Redcloud Peak, CO  

Slated to dovetail the protection recently afforded Colorado’s new Camp Hale-Continental Divide National Monument, the Colorado Wilderness Act would help protect Redcloud Peak, a 14,000-foot-high mountain in the state’s heralded San Juan Mountains near Lake City. Popular for hiking, horseback riding, mountain biking and more, the 8.8-mile out-and-back trail is considered challenging, taking about six and a half hours to complete on foot. But while it’s a strenuous peak to climb, its views and Mars-like summit, whose dirt is dark red from oxidized iron, will take your breath away as much as the altitude. 

Condor Trail, CA 

Located along California’s Central Coast, the Condor Trail would be a newly designed, 400-mile thru-trail linking the state’s Trinity Alps, San Gabriels, and Rim of the Valley mountain ranges, spanning the length of Los Padres National Forest, running north-to-south from Bottchers Gap (just south of Monterey) to Lake Piru (on the border of Los Angeles and Ventura counties). Los Padres National Forest encompasses some of the most diverse habitats and ecosystems in North America, and as California’s second-largest national forest, rises from the Pacific Ocean to over 8,800 feet in elevation and provides habitat for 468 species of wildlife, including the endangered California condor and the southern steelhead. “We’ve been working on identifying wild lands and rivers suitable for permanent protections and working with stakeholders and forest-users to protect it,” says Mathew Sayles of the Central Coast Wild Heritage Coalition. Hike any or all of it and you’ll know why.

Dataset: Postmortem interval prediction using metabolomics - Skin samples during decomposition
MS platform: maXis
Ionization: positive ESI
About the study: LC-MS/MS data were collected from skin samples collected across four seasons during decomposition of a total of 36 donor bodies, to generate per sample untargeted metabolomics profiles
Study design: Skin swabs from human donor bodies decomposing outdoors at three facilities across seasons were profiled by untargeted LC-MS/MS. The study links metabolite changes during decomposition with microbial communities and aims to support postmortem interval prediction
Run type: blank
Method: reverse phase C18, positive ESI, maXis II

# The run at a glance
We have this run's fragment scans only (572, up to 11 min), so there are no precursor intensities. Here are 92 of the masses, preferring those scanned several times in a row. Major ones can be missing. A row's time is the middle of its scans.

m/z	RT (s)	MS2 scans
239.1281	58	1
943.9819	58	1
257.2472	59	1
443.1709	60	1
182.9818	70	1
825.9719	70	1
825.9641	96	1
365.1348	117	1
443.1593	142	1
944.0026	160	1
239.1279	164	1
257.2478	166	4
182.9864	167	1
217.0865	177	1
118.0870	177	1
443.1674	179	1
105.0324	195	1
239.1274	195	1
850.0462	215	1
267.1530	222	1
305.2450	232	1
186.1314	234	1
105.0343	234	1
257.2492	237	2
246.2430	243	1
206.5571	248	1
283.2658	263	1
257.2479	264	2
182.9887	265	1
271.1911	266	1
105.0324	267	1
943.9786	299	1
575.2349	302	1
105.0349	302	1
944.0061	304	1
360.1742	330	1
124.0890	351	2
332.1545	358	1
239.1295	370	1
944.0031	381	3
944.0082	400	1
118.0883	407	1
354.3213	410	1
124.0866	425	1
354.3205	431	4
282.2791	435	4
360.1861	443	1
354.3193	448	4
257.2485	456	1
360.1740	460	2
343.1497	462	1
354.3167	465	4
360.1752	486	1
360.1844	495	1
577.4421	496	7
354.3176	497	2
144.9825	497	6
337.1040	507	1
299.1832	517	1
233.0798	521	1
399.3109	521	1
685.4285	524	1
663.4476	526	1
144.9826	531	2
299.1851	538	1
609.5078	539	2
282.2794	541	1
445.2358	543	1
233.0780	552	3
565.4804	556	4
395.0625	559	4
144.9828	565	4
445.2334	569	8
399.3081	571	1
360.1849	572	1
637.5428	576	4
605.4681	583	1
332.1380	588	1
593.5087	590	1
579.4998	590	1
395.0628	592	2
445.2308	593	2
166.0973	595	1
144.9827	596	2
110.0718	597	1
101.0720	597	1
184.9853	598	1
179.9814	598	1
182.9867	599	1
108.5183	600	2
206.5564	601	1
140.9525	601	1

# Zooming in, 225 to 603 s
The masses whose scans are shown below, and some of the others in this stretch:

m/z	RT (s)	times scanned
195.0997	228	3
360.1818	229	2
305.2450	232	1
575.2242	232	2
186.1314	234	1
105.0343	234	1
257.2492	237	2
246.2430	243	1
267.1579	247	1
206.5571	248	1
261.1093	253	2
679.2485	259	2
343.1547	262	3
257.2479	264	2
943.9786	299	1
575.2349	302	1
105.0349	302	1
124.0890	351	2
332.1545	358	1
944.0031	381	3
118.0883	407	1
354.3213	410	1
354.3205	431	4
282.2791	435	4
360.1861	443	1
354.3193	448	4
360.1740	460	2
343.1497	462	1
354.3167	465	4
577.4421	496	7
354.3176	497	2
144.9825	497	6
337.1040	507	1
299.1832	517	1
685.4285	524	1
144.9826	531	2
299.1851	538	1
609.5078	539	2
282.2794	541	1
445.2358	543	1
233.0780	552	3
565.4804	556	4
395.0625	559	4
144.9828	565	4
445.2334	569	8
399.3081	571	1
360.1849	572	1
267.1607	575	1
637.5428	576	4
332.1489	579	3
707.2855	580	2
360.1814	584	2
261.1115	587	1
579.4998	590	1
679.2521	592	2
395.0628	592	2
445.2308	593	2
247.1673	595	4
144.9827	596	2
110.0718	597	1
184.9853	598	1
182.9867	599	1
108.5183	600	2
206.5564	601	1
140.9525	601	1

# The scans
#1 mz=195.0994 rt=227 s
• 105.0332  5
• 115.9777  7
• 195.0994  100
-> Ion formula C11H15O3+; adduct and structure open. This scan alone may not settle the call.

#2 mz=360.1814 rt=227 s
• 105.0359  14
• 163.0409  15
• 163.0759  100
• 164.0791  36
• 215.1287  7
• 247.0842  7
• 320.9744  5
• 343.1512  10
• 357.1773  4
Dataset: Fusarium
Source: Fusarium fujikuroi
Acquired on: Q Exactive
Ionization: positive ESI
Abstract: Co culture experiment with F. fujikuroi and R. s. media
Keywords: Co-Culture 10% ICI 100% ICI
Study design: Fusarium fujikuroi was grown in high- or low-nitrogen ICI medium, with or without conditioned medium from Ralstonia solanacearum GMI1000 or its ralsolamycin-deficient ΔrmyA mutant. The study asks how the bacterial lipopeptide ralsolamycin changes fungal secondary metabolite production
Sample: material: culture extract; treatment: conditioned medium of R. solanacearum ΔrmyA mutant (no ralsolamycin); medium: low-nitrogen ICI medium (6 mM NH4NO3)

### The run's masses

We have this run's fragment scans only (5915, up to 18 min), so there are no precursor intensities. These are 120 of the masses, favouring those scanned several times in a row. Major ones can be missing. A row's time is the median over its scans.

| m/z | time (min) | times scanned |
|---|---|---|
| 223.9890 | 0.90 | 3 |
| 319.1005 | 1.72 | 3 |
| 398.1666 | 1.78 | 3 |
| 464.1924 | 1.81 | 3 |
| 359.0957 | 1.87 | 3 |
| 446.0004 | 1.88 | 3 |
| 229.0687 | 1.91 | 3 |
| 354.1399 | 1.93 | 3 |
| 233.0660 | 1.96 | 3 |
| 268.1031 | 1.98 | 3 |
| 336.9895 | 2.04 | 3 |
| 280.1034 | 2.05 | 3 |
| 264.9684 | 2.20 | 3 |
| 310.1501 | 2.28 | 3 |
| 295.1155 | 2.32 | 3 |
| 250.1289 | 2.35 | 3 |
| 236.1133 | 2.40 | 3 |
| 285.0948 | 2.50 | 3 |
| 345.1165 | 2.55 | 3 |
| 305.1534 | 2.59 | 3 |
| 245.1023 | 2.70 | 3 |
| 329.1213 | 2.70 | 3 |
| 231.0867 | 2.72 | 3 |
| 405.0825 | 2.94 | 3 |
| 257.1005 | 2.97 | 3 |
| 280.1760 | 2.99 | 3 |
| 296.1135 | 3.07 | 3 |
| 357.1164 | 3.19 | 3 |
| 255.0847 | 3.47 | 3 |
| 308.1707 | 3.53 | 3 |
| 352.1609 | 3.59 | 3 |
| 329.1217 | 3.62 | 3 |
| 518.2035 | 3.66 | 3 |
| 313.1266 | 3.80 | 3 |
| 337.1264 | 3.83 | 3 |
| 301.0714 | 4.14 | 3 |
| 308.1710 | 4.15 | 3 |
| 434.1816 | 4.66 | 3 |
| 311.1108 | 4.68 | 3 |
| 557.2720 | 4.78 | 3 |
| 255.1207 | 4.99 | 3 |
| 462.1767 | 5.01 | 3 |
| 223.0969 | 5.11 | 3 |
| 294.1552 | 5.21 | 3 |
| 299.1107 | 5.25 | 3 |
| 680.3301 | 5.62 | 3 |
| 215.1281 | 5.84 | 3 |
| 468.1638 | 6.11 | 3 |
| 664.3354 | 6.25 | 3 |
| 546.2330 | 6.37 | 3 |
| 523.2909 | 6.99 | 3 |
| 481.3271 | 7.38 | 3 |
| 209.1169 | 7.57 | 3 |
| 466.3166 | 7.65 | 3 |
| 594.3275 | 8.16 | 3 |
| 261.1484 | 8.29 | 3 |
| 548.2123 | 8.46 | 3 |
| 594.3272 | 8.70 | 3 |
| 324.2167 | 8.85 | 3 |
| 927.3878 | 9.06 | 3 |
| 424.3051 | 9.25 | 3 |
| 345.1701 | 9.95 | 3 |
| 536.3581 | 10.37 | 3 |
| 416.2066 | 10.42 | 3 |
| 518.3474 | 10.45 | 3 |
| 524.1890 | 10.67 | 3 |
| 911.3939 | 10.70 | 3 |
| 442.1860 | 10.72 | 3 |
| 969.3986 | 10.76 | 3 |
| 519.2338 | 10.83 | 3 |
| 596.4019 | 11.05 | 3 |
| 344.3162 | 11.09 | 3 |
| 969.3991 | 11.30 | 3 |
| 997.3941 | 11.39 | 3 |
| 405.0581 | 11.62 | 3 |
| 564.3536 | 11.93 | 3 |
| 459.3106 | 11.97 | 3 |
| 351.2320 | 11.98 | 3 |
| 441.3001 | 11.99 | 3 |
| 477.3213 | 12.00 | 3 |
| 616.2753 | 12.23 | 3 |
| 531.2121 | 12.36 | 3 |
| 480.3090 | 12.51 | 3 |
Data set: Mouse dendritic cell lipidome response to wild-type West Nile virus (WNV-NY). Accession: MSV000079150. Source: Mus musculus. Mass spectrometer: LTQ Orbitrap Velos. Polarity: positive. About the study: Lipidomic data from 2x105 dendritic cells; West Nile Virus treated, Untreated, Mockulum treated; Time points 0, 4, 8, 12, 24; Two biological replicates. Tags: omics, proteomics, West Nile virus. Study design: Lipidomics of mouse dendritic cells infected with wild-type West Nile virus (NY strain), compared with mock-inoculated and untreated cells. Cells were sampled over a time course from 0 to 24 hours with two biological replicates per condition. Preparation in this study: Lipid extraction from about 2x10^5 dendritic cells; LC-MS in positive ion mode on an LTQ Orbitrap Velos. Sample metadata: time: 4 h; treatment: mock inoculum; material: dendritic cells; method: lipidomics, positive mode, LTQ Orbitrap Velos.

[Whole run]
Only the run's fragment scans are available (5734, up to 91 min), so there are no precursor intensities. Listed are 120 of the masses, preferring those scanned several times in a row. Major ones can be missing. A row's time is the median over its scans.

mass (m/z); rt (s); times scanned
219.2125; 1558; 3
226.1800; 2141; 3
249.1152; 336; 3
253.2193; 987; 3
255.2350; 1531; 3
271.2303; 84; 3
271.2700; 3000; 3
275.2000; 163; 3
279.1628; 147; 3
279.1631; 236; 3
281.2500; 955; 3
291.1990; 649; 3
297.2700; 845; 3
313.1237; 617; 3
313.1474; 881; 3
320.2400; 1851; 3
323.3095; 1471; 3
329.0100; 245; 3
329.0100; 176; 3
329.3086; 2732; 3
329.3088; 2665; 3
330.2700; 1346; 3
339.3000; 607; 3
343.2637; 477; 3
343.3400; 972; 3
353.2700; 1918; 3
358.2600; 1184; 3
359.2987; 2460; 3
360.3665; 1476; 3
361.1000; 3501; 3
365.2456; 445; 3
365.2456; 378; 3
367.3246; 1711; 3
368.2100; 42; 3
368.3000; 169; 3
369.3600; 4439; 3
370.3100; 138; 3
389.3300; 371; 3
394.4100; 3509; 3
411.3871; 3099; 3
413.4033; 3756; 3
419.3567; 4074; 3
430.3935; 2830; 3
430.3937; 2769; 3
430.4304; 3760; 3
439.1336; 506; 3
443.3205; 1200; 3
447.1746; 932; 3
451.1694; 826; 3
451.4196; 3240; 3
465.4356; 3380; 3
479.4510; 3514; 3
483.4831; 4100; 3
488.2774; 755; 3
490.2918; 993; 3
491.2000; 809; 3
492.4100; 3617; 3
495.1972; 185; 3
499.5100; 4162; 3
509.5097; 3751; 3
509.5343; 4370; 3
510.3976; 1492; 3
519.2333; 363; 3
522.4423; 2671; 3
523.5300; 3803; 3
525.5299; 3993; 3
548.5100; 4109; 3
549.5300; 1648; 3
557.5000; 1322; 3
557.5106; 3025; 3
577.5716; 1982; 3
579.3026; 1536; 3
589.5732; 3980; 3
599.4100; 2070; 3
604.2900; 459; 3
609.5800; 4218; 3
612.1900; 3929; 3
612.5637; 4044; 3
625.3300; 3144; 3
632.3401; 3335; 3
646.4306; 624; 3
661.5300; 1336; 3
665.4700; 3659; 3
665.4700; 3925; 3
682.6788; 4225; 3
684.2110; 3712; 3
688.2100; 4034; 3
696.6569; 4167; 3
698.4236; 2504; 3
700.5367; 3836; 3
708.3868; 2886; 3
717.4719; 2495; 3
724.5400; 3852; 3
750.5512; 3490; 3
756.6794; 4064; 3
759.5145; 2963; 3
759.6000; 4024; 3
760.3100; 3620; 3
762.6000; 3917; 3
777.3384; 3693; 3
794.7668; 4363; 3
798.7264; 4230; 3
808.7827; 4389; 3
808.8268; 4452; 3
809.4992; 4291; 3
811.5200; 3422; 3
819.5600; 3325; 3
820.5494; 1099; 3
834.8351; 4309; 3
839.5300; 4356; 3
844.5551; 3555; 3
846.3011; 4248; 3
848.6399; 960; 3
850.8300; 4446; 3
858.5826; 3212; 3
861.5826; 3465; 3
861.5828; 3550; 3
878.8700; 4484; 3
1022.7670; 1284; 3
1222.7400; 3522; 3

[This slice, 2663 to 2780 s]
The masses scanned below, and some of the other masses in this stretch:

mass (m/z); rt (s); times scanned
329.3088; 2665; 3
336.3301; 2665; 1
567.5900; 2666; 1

Molalla River Loop, OR 

With only 971 feet of elevation gain, Oregon’s Molalla River Loop might be relatively benign by the standard of burly thru-hikers or summit-baggers, but it’s a beautiful way to get immersed in Oregon’s wilderness. Part of an area hoped to be protected by the Oregon Recreation Enhancement Act, the 5.9-mile loop trail starts near Molalla, Ore. (an hour south of Portland), and takes about three hours to complete. Though you’ll likely share it with horseback riders and mountain bikers, it’s also poorly marked in places, so pay attention. You’ll follow a creek much of the way, but don’t let that distract you from its bounty of blackberries. Hint: To avoid the dirt road at the end, detour onto the Fern Creek trail. 

How You Can Help 

What you do after your lawmaker votes is just as important as what you do before. Send a thank you note to your representative for voting yes, to encourage him or her to do so again next time. If your representative voted no, try attaching a “cost” to their no vote to make them less likely to oppose such conservation bills the next time around. Here’s the Outdoor Alliance’s landing page for its most recent package of public lands protections, as well as an easy way to take action.  

All articles are for general informational purposes.  Each individual’s needs, preferences, goals and abilities may vary.  Be sure to obtain all appropriate training, expert supervision and/or medical advice before engaging in strenuous or potentially hazardous activity.